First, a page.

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Now here is the cropped image that you would end up with using Nikon Capture:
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and finally this is all of the information that was in the original fisheye image that has been discarded:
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This is why I say that rectilinear conversion causes a huge loss in resolution. As you can see the converted image has lost a huge number of pixels that were in the original image.

I agree with your general description of what happens in a rectilinear conversion, and agree with you that the cylindrical projection of fish-eye images is usually the more pleasant and useful thing to do.

I simply disagree with what is meant by "resolution". "resolution" is generally a way to describe how much detail in the SCENE is discernible. That's the whole point of "resolution targets" after all. This property is preserved regardless of geometrical transformations of the image. In the example you use, the dominant effect of the rectilinear transformation is that some regions of the image are magnified in unflattering ways, allowing you to see the blur/CA more clearly (generally not a good thing!).

Put another way, imagine that there was a ruler at the edge/corner of the scene. if you were to pixel-peep at the original fish-eye image, you may say something like "hmmm... according to the ruler in the scene, i've got about 2.3 mm of blur". Now transform the image using any geometrical mapping you choose, and repeat the exercise. You should always see "2.3 mm of blur". I.e., the resolution is the same.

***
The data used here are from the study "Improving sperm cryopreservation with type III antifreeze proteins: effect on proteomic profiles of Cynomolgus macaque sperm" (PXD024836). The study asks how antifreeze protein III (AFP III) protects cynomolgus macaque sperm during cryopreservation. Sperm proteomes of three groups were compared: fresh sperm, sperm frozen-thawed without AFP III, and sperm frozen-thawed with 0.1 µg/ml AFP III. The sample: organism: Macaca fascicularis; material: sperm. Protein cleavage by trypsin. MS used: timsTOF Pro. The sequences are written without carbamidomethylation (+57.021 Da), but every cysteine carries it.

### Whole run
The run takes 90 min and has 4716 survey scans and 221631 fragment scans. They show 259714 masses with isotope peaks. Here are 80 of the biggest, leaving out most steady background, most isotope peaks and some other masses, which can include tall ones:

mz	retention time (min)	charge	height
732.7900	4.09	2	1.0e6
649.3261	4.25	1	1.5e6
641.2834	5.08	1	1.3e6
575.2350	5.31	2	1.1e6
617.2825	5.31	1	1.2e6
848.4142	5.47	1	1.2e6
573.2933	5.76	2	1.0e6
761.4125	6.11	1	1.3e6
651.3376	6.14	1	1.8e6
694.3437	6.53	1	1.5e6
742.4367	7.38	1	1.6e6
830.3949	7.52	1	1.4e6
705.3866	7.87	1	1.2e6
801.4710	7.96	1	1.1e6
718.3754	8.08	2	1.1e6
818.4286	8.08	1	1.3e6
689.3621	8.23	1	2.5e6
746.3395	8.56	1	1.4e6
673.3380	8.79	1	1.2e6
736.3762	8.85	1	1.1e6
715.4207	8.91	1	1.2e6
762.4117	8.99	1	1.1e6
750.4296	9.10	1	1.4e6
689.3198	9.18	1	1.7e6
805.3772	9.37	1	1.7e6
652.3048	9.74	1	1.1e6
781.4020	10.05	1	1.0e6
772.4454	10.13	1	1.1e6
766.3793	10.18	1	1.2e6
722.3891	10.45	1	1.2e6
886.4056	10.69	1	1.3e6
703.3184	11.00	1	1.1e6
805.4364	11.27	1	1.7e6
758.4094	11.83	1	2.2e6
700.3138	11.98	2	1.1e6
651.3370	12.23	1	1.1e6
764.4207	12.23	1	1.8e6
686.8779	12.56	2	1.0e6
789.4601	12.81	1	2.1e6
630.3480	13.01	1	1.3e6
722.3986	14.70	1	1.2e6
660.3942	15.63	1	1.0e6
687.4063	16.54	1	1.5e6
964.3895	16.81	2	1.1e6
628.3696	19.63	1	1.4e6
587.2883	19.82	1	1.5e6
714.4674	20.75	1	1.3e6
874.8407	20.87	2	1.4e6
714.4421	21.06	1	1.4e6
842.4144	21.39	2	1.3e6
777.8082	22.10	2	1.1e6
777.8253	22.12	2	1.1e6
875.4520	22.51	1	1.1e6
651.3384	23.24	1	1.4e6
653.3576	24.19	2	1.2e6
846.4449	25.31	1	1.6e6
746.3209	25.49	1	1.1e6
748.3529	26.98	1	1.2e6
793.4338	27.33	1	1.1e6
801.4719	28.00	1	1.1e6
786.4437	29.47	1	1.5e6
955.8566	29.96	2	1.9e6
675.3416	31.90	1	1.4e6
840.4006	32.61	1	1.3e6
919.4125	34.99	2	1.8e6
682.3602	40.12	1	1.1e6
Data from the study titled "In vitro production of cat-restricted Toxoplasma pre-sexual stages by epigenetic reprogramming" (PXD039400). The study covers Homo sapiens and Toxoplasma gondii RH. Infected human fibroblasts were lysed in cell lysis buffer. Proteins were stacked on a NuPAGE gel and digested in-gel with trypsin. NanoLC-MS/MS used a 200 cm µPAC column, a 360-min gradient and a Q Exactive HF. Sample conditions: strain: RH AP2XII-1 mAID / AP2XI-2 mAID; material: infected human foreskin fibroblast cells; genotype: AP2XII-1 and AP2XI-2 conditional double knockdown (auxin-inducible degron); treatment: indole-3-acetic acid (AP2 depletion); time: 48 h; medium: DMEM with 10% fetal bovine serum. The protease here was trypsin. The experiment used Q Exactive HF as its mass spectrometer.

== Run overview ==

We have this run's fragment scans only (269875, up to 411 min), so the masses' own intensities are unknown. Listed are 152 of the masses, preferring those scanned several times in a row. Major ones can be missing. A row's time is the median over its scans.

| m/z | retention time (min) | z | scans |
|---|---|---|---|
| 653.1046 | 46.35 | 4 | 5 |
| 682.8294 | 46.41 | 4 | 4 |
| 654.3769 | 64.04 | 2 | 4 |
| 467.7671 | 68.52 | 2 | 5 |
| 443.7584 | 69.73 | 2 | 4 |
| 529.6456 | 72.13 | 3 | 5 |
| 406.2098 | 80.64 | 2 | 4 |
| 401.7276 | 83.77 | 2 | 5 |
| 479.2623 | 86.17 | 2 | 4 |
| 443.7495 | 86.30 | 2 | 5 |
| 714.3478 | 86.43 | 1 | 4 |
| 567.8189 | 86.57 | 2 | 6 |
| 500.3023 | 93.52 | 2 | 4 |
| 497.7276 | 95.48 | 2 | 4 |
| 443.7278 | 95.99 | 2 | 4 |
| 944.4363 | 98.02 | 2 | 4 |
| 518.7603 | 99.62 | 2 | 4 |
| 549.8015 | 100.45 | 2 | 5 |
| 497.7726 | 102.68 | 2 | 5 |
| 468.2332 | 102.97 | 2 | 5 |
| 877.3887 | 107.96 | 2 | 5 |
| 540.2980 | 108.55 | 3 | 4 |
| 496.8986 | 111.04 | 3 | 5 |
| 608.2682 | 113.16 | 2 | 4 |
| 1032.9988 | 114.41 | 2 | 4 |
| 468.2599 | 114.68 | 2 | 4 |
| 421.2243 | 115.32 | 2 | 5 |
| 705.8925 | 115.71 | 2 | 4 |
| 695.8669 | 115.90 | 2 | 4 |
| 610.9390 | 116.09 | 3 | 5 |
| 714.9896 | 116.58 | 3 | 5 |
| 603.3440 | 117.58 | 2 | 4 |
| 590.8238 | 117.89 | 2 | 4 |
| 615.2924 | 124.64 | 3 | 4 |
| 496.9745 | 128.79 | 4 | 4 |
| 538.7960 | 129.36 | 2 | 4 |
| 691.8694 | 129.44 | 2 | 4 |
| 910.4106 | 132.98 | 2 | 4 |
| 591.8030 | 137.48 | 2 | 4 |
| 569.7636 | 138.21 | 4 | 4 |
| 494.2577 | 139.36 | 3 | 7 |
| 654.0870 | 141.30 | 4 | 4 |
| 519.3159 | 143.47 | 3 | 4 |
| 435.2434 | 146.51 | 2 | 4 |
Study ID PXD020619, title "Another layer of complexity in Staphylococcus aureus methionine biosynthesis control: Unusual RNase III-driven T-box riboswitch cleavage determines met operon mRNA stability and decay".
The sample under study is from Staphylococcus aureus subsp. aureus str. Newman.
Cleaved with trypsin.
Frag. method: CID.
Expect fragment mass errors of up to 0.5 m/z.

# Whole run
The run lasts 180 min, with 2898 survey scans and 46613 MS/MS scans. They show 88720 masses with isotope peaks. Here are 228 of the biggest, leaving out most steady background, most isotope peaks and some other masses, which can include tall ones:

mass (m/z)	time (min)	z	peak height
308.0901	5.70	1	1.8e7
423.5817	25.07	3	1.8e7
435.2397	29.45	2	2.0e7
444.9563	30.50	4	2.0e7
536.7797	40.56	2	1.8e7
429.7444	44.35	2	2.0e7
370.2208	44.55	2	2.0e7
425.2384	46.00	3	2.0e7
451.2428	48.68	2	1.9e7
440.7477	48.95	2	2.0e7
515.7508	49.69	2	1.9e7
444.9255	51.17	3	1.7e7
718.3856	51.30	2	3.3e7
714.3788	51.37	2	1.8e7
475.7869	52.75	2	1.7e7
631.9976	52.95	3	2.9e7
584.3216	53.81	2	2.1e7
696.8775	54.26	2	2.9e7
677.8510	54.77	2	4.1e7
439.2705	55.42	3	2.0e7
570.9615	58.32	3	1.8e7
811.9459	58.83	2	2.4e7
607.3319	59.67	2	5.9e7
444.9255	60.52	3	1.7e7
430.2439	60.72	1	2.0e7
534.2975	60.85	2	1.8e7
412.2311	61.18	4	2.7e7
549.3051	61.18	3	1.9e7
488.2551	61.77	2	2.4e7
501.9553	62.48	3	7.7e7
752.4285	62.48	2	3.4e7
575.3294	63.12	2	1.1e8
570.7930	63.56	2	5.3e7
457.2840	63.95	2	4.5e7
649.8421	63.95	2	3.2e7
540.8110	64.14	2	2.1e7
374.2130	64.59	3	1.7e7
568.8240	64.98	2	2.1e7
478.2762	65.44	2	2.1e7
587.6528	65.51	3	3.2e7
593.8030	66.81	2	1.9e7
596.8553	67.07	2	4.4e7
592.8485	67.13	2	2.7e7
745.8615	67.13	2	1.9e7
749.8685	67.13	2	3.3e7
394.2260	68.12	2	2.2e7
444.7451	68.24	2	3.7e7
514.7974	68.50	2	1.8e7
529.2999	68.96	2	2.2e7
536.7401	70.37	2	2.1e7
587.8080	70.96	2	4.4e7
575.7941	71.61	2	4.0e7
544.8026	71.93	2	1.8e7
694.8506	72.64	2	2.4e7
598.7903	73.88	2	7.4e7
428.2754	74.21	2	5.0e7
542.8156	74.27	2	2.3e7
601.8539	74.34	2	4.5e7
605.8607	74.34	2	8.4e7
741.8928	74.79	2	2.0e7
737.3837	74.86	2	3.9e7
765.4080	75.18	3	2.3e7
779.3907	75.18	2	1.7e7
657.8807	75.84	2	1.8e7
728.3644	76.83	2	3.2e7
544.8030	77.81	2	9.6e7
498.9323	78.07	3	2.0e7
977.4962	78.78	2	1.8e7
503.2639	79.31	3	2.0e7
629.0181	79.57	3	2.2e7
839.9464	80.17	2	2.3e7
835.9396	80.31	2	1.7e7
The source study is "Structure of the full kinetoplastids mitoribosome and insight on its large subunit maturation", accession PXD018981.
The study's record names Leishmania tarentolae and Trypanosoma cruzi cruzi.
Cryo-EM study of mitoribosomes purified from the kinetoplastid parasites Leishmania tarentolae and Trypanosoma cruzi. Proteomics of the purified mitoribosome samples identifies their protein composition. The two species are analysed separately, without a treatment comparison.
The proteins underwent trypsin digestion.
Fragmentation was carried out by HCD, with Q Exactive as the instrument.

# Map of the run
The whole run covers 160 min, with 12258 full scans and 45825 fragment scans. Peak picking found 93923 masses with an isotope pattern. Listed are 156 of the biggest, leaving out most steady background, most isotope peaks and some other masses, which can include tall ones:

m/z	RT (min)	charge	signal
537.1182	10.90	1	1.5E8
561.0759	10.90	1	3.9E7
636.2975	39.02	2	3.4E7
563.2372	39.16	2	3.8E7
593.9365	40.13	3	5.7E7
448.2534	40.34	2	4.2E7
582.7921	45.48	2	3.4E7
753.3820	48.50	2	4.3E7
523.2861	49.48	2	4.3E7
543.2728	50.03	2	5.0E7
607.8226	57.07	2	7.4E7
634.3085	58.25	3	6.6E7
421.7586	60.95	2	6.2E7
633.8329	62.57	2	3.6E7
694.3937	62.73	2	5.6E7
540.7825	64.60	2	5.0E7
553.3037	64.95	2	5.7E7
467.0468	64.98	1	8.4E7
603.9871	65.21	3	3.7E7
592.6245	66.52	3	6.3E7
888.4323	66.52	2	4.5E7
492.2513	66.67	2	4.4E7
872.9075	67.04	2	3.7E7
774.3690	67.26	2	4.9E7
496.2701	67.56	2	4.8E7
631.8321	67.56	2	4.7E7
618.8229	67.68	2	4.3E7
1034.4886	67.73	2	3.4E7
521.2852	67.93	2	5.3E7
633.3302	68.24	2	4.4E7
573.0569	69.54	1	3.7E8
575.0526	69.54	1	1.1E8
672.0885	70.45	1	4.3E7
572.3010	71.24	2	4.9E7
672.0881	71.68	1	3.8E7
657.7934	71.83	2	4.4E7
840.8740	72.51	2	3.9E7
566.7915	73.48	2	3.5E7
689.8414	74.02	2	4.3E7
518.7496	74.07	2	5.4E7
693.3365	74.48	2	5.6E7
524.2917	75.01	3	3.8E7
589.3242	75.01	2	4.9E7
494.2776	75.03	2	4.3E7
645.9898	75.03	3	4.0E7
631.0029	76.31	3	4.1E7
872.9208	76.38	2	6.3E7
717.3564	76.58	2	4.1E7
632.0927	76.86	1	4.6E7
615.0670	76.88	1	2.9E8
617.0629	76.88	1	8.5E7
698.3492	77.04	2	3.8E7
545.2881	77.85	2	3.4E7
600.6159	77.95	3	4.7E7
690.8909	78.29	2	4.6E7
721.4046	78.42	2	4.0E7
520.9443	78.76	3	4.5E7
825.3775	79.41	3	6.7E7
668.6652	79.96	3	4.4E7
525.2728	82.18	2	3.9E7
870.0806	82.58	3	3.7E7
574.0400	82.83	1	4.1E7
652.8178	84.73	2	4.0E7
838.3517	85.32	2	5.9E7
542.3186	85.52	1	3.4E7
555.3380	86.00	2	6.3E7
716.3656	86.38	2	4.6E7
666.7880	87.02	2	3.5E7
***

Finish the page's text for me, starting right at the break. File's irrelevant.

In the extreme, it would be possible to devise a mapping that spread that blur across the entire final image. The result would look crappy, but the "resolution" of the image would be the same as the original.

-matt
 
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I would define resolution as the camera and lens' ability to resolve detail. In rectilinear conversion, you are cropping the image but if you don't enlarge that cropped image, the resolution is the same. If you were to enlarge that image back to say.. 3008x2000 if you're shooting on a D70, 50 or 40... then your resolution for the target image size of 3008x2000 will be low than it would be if you left the image uncropped at whatever size it becomes after the geometric conversion and crop.